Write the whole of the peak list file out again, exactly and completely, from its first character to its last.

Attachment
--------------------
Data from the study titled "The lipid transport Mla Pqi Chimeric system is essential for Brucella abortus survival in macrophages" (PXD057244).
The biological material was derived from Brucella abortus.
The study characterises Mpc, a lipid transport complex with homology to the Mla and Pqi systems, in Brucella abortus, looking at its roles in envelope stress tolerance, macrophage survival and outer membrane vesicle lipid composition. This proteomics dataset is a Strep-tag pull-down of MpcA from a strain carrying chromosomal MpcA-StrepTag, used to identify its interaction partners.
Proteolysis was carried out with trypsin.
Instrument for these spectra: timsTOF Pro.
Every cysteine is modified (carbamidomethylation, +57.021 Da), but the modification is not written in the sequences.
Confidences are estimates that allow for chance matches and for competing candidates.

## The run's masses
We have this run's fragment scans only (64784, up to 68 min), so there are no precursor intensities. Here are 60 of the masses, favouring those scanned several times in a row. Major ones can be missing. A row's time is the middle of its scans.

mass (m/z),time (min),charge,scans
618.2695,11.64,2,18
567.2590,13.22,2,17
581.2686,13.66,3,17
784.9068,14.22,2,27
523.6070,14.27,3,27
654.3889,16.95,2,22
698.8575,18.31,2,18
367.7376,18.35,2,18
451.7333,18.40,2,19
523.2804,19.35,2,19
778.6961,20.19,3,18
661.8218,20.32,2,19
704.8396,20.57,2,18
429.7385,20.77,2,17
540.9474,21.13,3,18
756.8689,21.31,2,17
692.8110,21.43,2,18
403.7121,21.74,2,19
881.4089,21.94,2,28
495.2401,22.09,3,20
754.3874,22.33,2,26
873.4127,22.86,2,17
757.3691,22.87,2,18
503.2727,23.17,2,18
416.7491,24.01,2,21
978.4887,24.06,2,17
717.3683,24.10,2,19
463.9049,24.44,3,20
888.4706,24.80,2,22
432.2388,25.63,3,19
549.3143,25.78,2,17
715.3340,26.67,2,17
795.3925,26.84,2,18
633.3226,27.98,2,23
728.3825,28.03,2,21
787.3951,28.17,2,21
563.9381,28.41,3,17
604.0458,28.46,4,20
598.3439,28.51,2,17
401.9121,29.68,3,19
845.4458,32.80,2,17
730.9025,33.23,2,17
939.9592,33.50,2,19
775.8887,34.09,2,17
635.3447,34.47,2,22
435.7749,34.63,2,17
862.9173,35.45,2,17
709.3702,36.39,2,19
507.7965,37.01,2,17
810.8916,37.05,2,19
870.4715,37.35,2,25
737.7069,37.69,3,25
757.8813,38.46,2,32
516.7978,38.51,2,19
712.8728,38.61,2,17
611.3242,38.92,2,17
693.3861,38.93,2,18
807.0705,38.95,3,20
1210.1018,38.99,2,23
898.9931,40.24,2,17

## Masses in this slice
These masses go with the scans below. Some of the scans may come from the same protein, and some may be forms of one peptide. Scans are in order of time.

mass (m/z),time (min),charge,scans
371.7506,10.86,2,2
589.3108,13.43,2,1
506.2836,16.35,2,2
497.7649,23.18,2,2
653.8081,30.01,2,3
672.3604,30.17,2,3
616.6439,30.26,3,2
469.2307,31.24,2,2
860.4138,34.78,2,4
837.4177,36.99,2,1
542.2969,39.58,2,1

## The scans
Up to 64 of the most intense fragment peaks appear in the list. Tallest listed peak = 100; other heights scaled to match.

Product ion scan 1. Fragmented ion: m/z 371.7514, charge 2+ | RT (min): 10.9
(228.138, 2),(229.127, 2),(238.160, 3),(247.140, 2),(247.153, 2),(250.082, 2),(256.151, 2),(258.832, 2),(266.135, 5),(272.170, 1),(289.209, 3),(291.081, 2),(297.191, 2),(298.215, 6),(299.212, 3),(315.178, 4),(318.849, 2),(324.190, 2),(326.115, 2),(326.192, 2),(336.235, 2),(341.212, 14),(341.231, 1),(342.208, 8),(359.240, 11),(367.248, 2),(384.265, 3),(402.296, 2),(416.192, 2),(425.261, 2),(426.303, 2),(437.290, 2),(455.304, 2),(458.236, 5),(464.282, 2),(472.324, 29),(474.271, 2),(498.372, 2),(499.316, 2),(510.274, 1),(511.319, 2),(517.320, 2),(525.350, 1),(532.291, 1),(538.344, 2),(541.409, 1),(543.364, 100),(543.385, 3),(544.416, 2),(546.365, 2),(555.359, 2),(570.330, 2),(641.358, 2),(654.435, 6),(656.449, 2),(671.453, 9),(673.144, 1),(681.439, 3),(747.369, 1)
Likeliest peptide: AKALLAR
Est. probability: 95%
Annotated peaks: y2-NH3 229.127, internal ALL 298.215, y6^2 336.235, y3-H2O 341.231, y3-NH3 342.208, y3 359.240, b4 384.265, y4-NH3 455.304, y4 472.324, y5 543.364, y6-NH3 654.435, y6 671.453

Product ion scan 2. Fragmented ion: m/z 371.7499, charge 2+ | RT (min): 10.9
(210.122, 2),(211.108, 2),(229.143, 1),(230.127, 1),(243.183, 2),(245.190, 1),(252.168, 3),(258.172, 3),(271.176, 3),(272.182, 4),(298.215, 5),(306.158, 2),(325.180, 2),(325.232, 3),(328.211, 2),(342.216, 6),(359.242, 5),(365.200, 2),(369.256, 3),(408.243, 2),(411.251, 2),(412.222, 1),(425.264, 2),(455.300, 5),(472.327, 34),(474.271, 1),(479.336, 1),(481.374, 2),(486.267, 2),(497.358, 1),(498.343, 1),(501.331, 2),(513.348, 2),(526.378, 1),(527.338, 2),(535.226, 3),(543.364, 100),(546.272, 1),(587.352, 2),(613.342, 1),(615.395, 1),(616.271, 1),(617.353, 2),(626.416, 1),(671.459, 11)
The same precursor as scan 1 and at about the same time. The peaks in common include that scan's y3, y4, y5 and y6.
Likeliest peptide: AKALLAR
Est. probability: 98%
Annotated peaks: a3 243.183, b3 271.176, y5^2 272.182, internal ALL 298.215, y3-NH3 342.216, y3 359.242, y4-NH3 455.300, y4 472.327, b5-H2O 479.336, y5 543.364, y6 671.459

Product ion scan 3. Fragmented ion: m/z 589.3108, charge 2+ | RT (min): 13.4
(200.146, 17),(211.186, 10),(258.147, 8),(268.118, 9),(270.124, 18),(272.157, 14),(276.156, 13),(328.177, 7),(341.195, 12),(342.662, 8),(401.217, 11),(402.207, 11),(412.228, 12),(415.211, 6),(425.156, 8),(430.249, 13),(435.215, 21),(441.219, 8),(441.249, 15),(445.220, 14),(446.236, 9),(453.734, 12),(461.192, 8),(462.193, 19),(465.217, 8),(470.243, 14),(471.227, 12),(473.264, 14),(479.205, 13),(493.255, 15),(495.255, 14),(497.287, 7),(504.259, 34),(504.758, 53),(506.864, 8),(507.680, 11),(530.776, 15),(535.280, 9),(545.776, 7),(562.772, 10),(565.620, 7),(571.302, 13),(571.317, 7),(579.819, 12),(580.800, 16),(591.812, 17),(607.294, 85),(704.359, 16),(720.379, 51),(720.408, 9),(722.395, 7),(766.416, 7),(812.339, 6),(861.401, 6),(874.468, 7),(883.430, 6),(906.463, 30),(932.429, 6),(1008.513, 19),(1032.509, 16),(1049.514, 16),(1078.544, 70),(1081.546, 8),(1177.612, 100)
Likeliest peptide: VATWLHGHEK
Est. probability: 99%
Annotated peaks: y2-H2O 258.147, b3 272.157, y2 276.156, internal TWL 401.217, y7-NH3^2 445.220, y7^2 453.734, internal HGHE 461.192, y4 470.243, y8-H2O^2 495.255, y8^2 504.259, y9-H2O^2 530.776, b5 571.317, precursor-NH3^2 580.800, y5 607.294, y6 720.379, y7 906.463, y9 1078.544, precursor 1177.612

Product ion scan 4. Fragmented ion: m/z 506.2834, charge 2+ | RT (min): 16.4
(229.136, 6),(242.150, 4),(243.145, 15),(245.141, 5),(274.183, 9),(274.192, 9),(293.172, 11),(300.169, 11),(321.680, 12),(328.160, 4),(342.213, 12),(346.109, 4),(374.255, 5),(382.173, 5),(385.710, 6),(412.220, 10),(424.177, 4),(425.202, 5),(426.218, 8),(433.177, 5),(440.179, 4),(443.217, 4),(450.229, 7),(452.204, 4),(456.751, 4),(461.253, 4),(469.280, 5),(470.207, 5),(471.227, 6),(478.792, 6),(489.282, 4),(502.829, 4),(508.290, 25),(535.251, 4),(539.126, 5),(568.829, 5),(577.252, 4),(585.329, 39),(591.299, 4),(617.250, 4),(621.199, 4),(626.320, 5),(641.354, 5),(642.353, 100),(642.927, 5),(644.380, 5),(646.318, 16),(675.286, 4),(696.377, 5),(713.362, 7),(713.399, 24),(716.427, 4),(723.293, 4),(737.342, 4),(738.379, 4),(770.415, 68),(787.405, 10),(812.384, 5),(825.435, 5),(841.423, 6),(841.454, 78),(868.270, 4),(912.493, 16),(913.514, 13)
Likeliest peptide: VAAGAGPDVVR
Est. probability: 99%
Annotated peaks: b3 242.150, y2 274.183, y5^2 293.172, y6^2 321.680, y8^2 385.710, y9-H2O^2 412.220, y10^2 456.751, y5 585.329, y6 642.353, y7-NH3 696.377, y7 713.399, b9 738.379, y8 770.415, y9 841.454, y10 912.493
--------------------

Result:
Data from the study titled "The lipid transport Mla Pqi Chimeric system is essential for Brucella abortus survival in macrophages" (PXD057244).
The biological material was derived from Brucella abortus.
The study characterises Mpc, a lipid transport complex with homology to the Mla and Pqi systems, in Brucella abortus, looking at its roles in envelope stress tolerance, macrophage survival and outer membrane vesicle lipid composition. This proteomics dataset is a Strep-tag pull-down of MpcA from a strain carrying chromosomal MpcA-StrepTag, used to identify its interaction partners.
Proteolysis was carried out with trypsin.
Instrument for these spectra: timsTOF Pro.
Every cysteine is modified (carbamidomethylation, +57.021 Da), but the modification is not written in the sequences.
Confidences are estimates that allow for chance matches and for competing candidates.

## The run's masses
We have this run's fragment scans only (64784, up to 68 min), so there are no precursor intensities. Here are 60 of the masses, favouring those scanned several times in a row. Major ones can be missing. A row's time is the middle of its scans.

mass (m/z),time (min),charge,scans
618.2695,11.64,2,18
567.2590,13.22,2,17
581.2686,13.66,3,17
784.9068,14.22,2,27
523.6070,14.27,3,27
654.3889,16.95,2,22
698.8575,18.31,2,18
367.7376,18.35,2,18
451.7333,18.40,2,19
523.2804,19.35,2,19
778.6961,20.19,3,18
661.8218,20.32,2,19
704.8396,20.57,2,18
429.7385,20.77,2,17
540.9474,21.13,3,18
756.8689,21.31,2,17
692.8110,21.43,2,18
403.7121,21.74,2,19
881.4089,21.94,2,28
495.2401,22.09,3,20
754.3874,22.33,2,26
873.4127,22.86,2,17
757.3691,22.87,2,18
503.2727,23.17,2,18
416.7491,24.01,2,21
978.4887,24.06,2,17
717.3683,24.10,2,19
463.9049,24.44,3,20
888.4706,24.80,2,22
432.2388,25.63,3,19
549.3143,25.78,2,17
715.3340,26.67,2,17
795.3925,26.84,2,18
633.3226,27.98,2,23
728.3825,28.03,2,21
787.3951,28.17,2,21
563.9381,28.41,3,17
604.0458,28.46,4,20
598.3439,28.51,2,17
401.9121,29.68,3,19
845.4458,32.80,2,17
730.9025,33.23,2,17
939.9592,33.50,2,19
775.8887,34.09,2,17
635.3447,34.47,2,22
435.7749,34.63,2,17
862.9173,35.45,2,17
709.3702,36.39,2,19
507.7965,37.01,2,17
810.8916,37.05,2,19
870.4715,37.35,2,25
737.7069,37.69,3,25
757.8813,38.46,2,32
516.7978,38.51,2,19
712.8728,38.61,2,17
611.3242,38.92,2,17
693.3861,38.93,2,18
807.0705,38.95,3,20
1210.1018,38.99,2,23
898.9931,40.24,2,17

## Masses in this slice
These masses go with the scans below. Some of the scans may come from the same protein, and some may be forms of one peptide. Scans are in order of time.

mass (m/z),time (min),charge,scans
371.7506,10.86,2,2
589.3108,13.43,2,1
506.2836,16.35,2,2
497.7649,23.18,2,2
653.8081,30.01,2,3
672.3604,30.17,2,3
616.6439,30.26,3,2
469.2307,31.24,2,2
860.4138,34.78,2,4
837.4177,36.99,2,1
542.2969,39.58,2,1

## The scans
Up to 64 of the most intense fragment peaks appear in the list. Tallest listed peak = 100; other heights scaled to match.

Product ion scan 1. Fragmented ion: m/z 371.7514, charge 2+ | RT (min): 10.9
(228.138, 2),(229.127, 2),(238.160, 3),(247.140, 2),(247.153, 2),(250.082, 2),(256.151, 2),(258.832, 2),(266.135, 5),(272.170, 1),(289.209, 3),(291.081, 2),(297.191, 2),(298.215, 6),(299.212, 3),(315.178, 4),(318.849, 2),(324.190, 2),(326.115, 2),(326.192, 2),(336.235, 2),(341.212, 14),(341.231, 1),(342.208, 8),(359.240, 11),(367.248, 2),(384.265, 3),(402.296, 2),(416.192, 2),(425.261, 2),(426.303, 2),(437.290, 2),(455.304, 2),(458.236, 5),(464.282, 2),(472.324, 29),(474.271, 2),(498.372, 2),(499.316, 2),(510.274, 1),(511.319, 2),(517.320, 2),(525.350, 1),(532.291, 1),(538.344, 2),(541.409, 1),(543.364, 100),(543.385, 3),(544.416, 2),(546.365, 2),(555.359, 2),(570.330, 2),(641.358, 2),(654.435, 6),(656.449, 2),(671.453, 9),(673.144, 1),(681.439, 3),(747.369, 1)
Likeliest peptide: AKALLAR
Est. probability: 95%
Annotated peaks: y2-NH3 229.127, internal ALL 298.215, y6^2 336.235, y3-H2O 341.231, y3-NH3 342.208, y3 359.240, b4 384.265, y4-NH3 455.304, y4 472.324, y5 543.364, y6-NH3 654.435, y6 671.453

Product ion scan 2. Fragmented ion: m/z 371.7499, charge 2+ | RT (min): 10.9
(210.122, 2),(211.108, 2),(229.143, 1),(230.127, 1),(243.183, 2),(245.190, 1),(252.168, 3),(258.172, 3),(271.176, 3),(272.182, 4),(298.215, 5),(306.158, 2),(325.180, 2),(325.232, 3),(328.211, 2),(342.216, 6),(359.242, 5),(365.200, 2),(369.256, 3),(408.243, 2),(411.251, 2),(412.222, 1),(425.264, 2),(455.300, 5),(472.327, 34),(474.271, 1),(479.336, 1),(481.374, 2),(486.267, 2),(497.358, 1),(498.343, 1),(501.331, 2),(513.348, 2),(526.378, 1),(527.338, 2),(535.226, 3),(543.364, 100),(546.272, 1),(587.352, 2),(613.342, 1),(615.395, 1),(616.271, 1),(617.353, 2),(626.416, 1),(671.459, 11)
The same precursor as scan 1 and at about the same time. The peaks in common include that scan's y3, y4, y5 and y6.
Likeliest peptide: AKALLAR
Est. probability: 98%
Annotated peaks: a3 243.183, b3 271.176, y5^2 272.182, internal ALL 298.215, y3-NH3 342.216, y3 359.242, y4-NH3 455.300, y4 472.327, b5-H2O 479.336, y5 543.364, y6 671.459

Product ion scan 3. Fragmented ion: m/z 589.3108, charge 2+ | RT (min): 13.4
(200.146, 17),(211.186, 10),(258.147, 8),(268.118, 9),(270.124, 18),(272.157, 14),(276.156, 13),(328.177, 7),(341.195, 12),(342.662, 8),(401.217, 11),(402.207, 11),(412.228, 12),(415.211, 6),(425.156, 8),(430.249, 13),(435.215, 21),(441.219, 8),(441.249, 15),(445.220, 14),(446.236, 9),(453.734, 12),(461.192, 8),(462.193, 19),(465.217, 8),(470.243, 14),(471.227, 12),(473.264, 14),(479.205, 13),(493.255, 15),(495.255, 14),(497.287, 7),(504.259, 34),(504.758, 53),(506.864, 8),(507.680, 11),(530.776, 15),(535.280, 9),(545.776, 7),(562.772, 10),(565.620, 7),(571.302, 13),(571.317, 7),(579.819, 12),(580.800, 16),(591.812, 17),(607.294, 85),(704.359, 16),(720.379, 51),(720.408, 9),(722.395, 7),(766.416, 7),(812.339, 6),(861.401, 6),(874.468, 7),(883.430, 6),(906.463, 30),(932.429, 6),(1008.513, 19),(1032.509, 16),(1049.514, 16),(1078.544, 70),(1081.546, 8),(1177.612, 100)
Likeliest peptide: VATWLHGHEK
Est. probability: 99%
Annotated peaks: y2-H2O 258.147, b3 272.157, y2 276.156, internal TWL 401.217, y7-NH3^2 445.220, y7^2 453.734, internal HGHE 461.192, y4 470.243, y8-H2O^2 495.255, y8^2 504.259, y9-H2O^2 530.776, b5 571.317, precursor-NH3^2 580.800, y5 607.294, y6 720.379, y7 906.463, y9 1078.544, precursor 1177.612

Product ion scan 4. Fragmented ion: m/z 506.2834, charge 2+ | RT (min): 16.4
(229.136, 6),(242.150, 4),(243.145, 15),(245.141, 5),(274.183, 9),(274.192, 9),(293.172, 11),(300.169, 11),(321.680, 12),(328.160, 4),(342.213, 12),(346.109, 4),(374.255, 5),(382.173, 5),(385.710, 6),(412.220, 10),(424.177, 4),(425.202, 5),(426.218, 8),(433.177, 5),(440.179, 4),(443.217, 4),(450.229, 7),(452.204, 4),(456.751, 4),(461.253, 4),(469.280, 5),(470.207, 5),(471.227, 6),(478.792, 6),(489.282, 4),(502.829, 4),(508.290, 25),(535.251, 4),(539.126, 5),(568.829, 5),(577.252, 4),(585.329, 39),(591.299, 4),(617.250, 4),(621.199, 4),(626.320, 5),(641.354, 5),(642.353, 100),(642.927, 5),(644.380, 5),(646.318, 16),(675.286, 4),(696.377, 5),(713.362, 7),(713.399, 24),(716.427, 4),(723.293, 4),(737.342, 4),(738.379, 4),(770.415, 68),(787.405, 10),(812.384, 5),(825.435, 5),(841.423, 6),(841.454, 78),(868.270, 4),(912.493, 16),(913.514, 13)
Likeliest peptide: VAAGAGPDVVR
Est. probability: 99%
Annotated peaks: b3 242.150, y2 274.183, y5^2 293.172, y6^2 321.680, y8^2 385.710, y9-H2O^2 412.220, y10^2 456.751, y5 585.329, y6 642.353, y7-NH3 696.377, y7 713.399, b9 738.379, y8 770.415, y9 841.454, y10 912.493